ANALYST BENEDICT EVANS HAS RECENTLY SHARED HIS THOUGHTS ON WHAT THE FUTURE HOLDS FOR MESSENGERS.
After WhatsApp became Facebook’s property Evans expressed his opinion on the fact that the given market doesn’t have a winner yet, however, the smartphone has entirely become a social platform. A remarkable fact is that the biggest messenger out there, WhatsApp, has the most narrow set of functions, while Kakao, for example, manages to stay in the fight with the competitors only thanks to an abundance of special features.
The analyst supported his theory on the development of messengers with the following thoughts:
Messengers do not have to establish the social aspect from scratch, since they have access to your contact list.
It is easier to upload photos directly into the messenger’s gallery, rather than onto a separate website.
Push-notifications help stay focused when checking emails.
Most importantly, according to the analyst, is that every application has its very own icon on the home screen.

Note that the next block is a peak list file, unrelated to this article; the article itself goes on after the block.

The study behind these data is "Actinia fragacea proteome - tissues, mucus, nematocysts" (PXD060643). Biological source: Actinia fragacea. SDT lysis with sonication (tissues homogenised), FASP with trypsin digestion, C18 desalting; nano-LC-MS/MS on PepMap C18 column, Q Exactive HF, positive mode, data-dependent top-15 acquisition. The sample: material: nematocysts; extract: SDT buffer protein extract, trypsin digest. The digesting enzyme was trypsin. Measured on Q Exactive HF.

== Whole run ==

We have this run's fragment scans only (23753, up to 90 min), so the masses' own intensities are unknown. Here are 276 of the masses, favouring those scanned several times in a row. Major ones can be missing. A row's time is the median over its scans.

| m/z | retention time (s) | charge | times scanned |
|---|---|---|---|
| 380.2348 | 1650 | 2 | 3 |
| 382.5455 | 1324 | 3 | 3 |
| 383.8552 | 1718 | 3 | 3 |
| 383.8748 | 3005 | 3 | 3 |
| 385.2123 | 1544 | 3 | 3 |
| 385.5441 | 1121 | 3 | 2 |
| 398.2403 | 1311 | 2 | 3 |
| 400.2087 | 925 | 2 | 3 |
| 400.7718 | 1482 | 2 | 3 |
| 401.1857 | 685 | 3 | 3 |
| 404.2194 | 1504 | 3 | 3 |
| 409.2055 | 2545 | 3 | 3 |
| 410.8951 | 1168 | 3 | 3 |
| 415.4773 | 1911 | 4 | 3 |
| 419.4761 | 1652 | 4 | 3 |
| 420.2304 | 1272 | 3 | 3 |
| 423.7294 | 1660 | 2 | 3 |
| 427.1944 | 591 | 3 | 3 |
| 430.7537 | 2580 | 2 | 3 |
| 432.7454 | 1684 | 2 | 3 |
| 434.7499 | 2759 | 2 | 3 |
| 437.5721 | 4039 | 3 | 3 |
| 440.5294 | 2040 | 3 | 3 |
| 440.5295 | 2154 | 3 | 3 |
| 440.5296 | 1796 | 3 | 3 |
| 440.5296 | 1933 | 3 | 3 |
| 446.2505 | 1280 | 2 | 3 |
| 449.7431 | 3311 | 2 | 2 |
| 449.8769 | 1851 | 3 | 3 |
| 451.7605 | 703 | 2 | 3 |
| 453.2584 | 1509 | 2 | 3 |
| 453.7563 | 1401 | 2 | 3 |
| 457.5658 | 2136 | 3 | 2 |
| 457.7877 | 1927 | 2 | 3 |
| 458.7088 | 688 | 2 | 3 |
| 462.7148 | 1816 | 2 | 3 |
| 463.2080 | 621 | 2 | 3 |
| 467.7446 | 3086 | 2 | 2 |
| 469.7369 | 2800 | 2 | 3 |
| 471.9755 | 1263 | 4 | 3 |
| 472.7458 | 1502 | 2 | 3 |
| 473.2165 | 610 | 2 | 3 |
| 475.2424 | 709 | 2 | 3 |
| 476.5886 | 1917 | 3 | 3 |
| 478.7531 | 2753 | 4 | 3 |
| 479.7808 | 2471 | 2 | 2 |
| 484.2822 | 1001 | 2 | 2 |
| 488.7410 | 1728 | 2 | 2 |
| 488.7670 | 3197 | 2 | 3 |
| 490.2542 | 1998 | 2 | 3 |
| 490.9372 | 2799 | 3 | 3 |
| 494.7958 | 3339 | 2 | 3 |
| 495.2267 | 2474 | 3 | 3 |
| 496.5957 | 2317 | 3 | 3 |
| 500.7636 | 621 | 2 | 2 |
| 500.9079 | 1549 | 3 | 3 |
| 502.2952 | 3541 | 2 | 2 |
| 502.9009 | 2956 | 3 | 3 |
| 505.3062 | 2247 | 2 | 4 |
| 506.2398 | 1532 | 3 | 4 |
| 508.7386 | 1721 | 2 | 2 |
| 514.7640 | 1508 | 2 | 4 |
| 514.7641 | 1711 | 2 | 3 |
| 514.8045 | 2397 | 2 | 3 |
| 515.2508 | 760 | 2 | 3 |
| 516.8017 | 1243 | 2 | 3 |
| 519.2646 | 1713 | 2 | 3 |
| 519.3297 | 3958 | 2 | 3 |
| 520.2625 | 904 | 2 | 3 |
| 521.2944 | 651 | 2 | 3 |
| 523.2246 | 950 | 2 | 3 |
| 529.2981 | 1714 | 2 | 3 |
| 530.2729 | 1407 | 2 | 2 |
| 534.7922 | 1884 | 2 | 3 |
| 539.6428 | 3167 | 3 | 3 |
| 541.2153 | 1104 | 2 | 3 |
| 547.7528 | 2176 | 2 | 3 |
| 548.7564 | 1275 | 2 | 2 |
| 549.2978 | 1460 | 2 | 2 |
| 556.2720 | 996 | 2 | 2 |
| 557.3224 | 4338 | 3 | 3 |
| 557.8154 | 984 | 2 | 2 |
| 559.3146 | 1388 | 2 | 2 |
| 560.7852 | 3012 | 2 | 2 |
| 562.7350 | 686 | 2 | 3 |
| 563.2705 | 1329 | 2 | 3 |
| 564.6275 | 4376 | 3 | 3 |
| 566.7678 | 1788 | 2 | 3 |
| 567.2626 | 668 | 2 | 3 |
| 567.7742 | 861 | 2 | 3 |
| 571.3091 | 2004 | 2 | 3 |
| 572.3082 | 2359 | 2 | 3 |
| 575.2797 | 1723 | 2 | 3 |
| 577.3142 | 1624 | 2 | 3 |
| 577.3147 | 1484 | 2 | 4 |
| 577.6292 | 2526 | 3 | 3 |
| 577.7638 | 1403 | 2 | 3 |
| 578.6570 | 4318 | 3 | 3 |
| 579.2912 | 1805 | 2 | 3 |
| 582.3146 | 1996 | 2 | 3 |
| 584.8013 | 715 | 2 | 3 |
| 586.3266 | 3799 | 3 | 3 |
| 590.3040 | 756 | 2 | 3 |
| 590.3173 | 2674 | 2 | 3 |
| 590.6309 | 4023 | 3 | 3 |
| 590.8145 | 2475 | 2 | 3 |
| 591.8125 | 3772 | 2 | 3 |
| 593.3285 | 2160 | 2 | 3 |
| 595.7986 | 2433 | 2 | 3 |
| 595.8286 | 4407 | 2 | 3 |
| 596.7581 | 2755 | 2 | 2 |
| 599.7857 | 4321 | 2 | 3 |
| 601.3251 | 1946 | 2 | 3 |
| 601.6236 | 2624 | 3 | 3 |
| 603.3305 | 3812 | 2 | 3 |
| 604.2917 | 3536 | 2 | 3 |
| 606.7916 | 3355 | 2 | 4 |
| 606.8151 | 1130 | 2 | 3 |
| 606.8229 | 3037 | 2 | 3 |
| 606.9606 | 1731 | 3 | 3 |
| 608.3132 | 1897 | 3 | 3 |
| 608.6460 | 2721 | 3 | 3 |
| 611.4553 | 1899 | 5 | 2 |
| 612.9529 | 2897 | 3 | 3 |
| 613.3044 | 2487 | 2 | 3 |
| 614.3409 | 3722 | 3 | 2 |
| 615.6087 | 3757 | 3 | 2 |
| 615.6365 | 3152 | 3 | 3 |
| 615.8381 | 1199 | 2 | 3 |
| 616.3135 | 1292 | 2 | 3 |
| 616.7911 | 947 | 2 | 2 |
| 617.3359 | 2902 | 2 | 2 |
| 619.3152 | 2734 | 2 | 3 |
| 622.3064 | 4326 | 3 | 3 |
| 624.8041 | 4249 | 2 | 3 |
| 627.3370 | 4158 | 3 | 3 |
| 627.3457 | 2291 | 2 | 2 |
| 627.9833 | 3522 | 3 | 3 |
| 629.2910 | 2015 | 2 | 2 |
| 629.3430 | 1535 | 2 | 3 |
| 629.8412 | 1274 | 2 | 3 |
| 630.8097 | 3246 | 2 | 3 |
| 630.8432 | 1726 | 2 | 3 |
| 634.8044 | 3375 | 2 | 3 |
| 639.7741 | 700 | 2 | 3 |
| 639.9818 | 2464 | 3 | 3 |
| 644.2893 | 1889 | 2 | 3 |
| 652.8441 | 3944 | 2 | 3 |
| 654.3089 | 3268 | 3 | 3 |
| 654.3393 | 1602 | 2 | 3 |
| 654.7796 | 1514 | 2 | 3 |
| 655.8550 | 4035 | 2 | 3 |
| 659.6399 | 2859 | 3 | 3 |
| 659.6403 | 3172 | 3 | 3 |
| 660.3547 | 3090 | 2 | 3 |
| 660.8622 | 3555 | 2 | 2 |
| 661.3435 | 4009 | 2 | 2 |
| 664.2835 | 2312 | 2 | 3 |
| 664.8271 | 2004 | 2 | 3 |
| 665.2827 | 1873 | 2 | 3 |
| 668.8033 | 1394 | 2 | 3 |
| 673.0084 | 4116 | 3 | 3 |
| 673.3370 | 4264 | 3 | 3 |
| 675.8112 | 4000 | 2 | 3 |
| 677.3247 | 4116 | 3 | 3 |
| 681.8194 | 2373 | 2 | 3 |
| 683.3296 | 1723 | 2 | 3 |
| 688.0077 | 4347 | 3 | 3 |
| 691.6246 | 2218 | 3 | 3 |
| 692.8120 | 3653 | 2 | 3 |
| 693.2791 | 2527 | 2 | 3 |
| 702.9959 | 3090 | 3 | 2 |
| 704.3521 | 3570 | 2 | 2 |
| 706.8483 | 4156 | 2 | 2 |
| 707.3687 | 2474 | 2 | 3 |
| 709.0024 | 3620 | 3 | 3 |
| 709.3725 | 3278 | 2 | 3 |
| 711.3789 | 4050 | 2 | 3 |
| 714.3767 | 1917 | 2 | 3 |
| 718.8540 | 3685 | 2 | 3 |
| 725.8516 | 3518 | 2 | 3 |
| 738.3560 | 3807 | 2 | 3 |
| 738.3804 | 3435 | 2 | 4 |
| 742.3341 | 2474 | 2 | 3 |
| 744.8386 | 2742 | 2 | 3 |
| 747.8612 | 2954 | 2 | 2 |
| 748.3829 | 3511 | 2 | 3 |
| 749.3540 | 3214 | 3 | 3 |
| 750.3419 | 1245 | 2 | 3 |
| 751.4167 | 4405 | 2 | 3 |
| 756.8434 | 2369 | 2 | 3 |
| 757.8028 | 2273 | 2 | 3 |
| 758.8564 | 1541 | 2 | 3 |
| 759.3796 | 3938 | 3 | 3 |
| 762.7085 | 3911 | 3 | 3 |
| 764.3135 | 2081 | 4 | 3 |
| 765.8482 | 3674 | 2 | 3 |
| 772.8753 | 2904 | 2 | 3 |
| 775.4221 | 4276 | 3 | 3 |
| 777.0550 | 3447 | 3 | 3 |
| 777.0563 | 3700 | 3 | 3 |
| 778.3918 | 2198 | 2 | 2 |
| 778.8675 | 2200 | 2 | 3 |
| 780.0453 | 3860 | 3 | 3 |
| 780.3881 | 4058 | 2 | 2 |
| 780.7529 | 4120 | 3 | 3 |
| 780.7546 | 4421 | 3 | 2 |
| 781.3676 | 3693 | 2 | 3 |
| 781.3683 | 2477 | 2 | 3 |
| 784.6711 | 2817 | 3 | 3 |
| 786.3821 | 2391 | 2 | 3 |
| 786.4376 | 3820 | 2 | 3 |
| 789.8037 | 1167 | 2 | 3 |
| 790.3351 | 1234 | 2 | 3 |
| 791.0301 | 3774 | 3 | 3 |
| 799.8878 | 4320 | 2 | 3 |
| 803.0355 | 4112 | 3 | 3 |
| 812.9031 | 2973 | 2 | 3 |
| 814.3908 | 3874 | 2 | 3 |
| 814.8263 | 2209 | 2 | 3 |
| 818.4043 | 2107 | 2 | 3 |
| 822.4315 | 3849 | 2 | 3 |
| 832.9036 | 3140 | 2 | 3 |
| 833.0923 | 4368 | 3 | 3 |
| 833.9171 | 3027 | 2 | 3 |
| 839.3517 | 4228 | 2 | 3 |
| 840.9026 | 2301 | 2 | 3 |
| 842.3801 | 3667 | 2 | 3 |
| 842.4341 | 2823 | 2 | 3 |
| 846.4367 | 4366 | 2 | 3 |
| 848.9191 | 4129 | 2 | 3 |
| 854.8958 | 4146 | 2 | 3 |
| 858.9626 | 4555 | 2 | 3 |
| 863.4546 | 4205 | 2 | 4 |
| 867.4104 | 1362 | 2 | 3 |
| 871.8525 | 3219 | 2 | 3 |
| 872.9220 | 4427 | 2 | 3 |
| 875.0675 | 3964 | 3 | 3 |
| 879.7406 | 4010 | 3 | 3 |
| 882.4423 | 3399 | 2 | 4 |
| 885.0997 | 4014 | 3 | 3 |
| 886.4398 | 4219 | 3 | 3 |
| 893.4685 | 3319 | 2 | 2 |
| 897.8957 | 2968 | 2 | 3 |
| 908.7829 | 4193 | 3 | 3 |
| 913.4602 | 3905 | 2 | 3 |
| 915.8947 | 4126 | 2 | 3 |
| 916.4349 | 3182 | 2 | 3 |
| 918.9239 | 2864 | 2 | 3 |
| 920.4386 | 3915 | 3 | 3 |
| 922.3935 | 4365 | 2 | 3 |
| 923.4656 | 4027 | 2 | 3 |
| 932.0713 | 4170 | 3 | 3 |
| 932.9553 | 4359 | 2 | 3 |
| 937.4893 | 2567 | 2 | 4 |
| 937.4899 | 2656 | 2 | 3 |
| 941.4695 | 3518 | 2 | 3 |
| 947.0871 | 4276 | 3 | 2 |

The next big question raised by the analyst is: how many messengers will grow to become something more than just a means of instant messaging?
It is not that simple to tell the real state of affairs on the market, because the information put up by developers is often very vague in nature. They only tend to report the number of registered accounts or the monthly audience. It’d be much more interesting to see, say, the hourly user activity reports. Now, if the data on the geographical audience distribution is only slightly misleading – given that WhatsApp has long since gone beyond the US and Asia, Facebook Messenger is spreading evenly, and Line and WeChat are sharing Asia — then the search for any sort of information on iMessage’s stats will surely enough bring you to a dead end.
Benedict is rather ambiguous in this matter because he thinks that, perhaps, it doesn’t make sense to select a winner, since every app is used for a different goal. In line with the conclusions, the analyst even included Instagram in his list of messengers, predicting further growth of similar applications that have excellent functions, like Snapchat. In the future, the main revolution should take place in the app positioning psychology, and not only in the mechanics and the “cream filling”.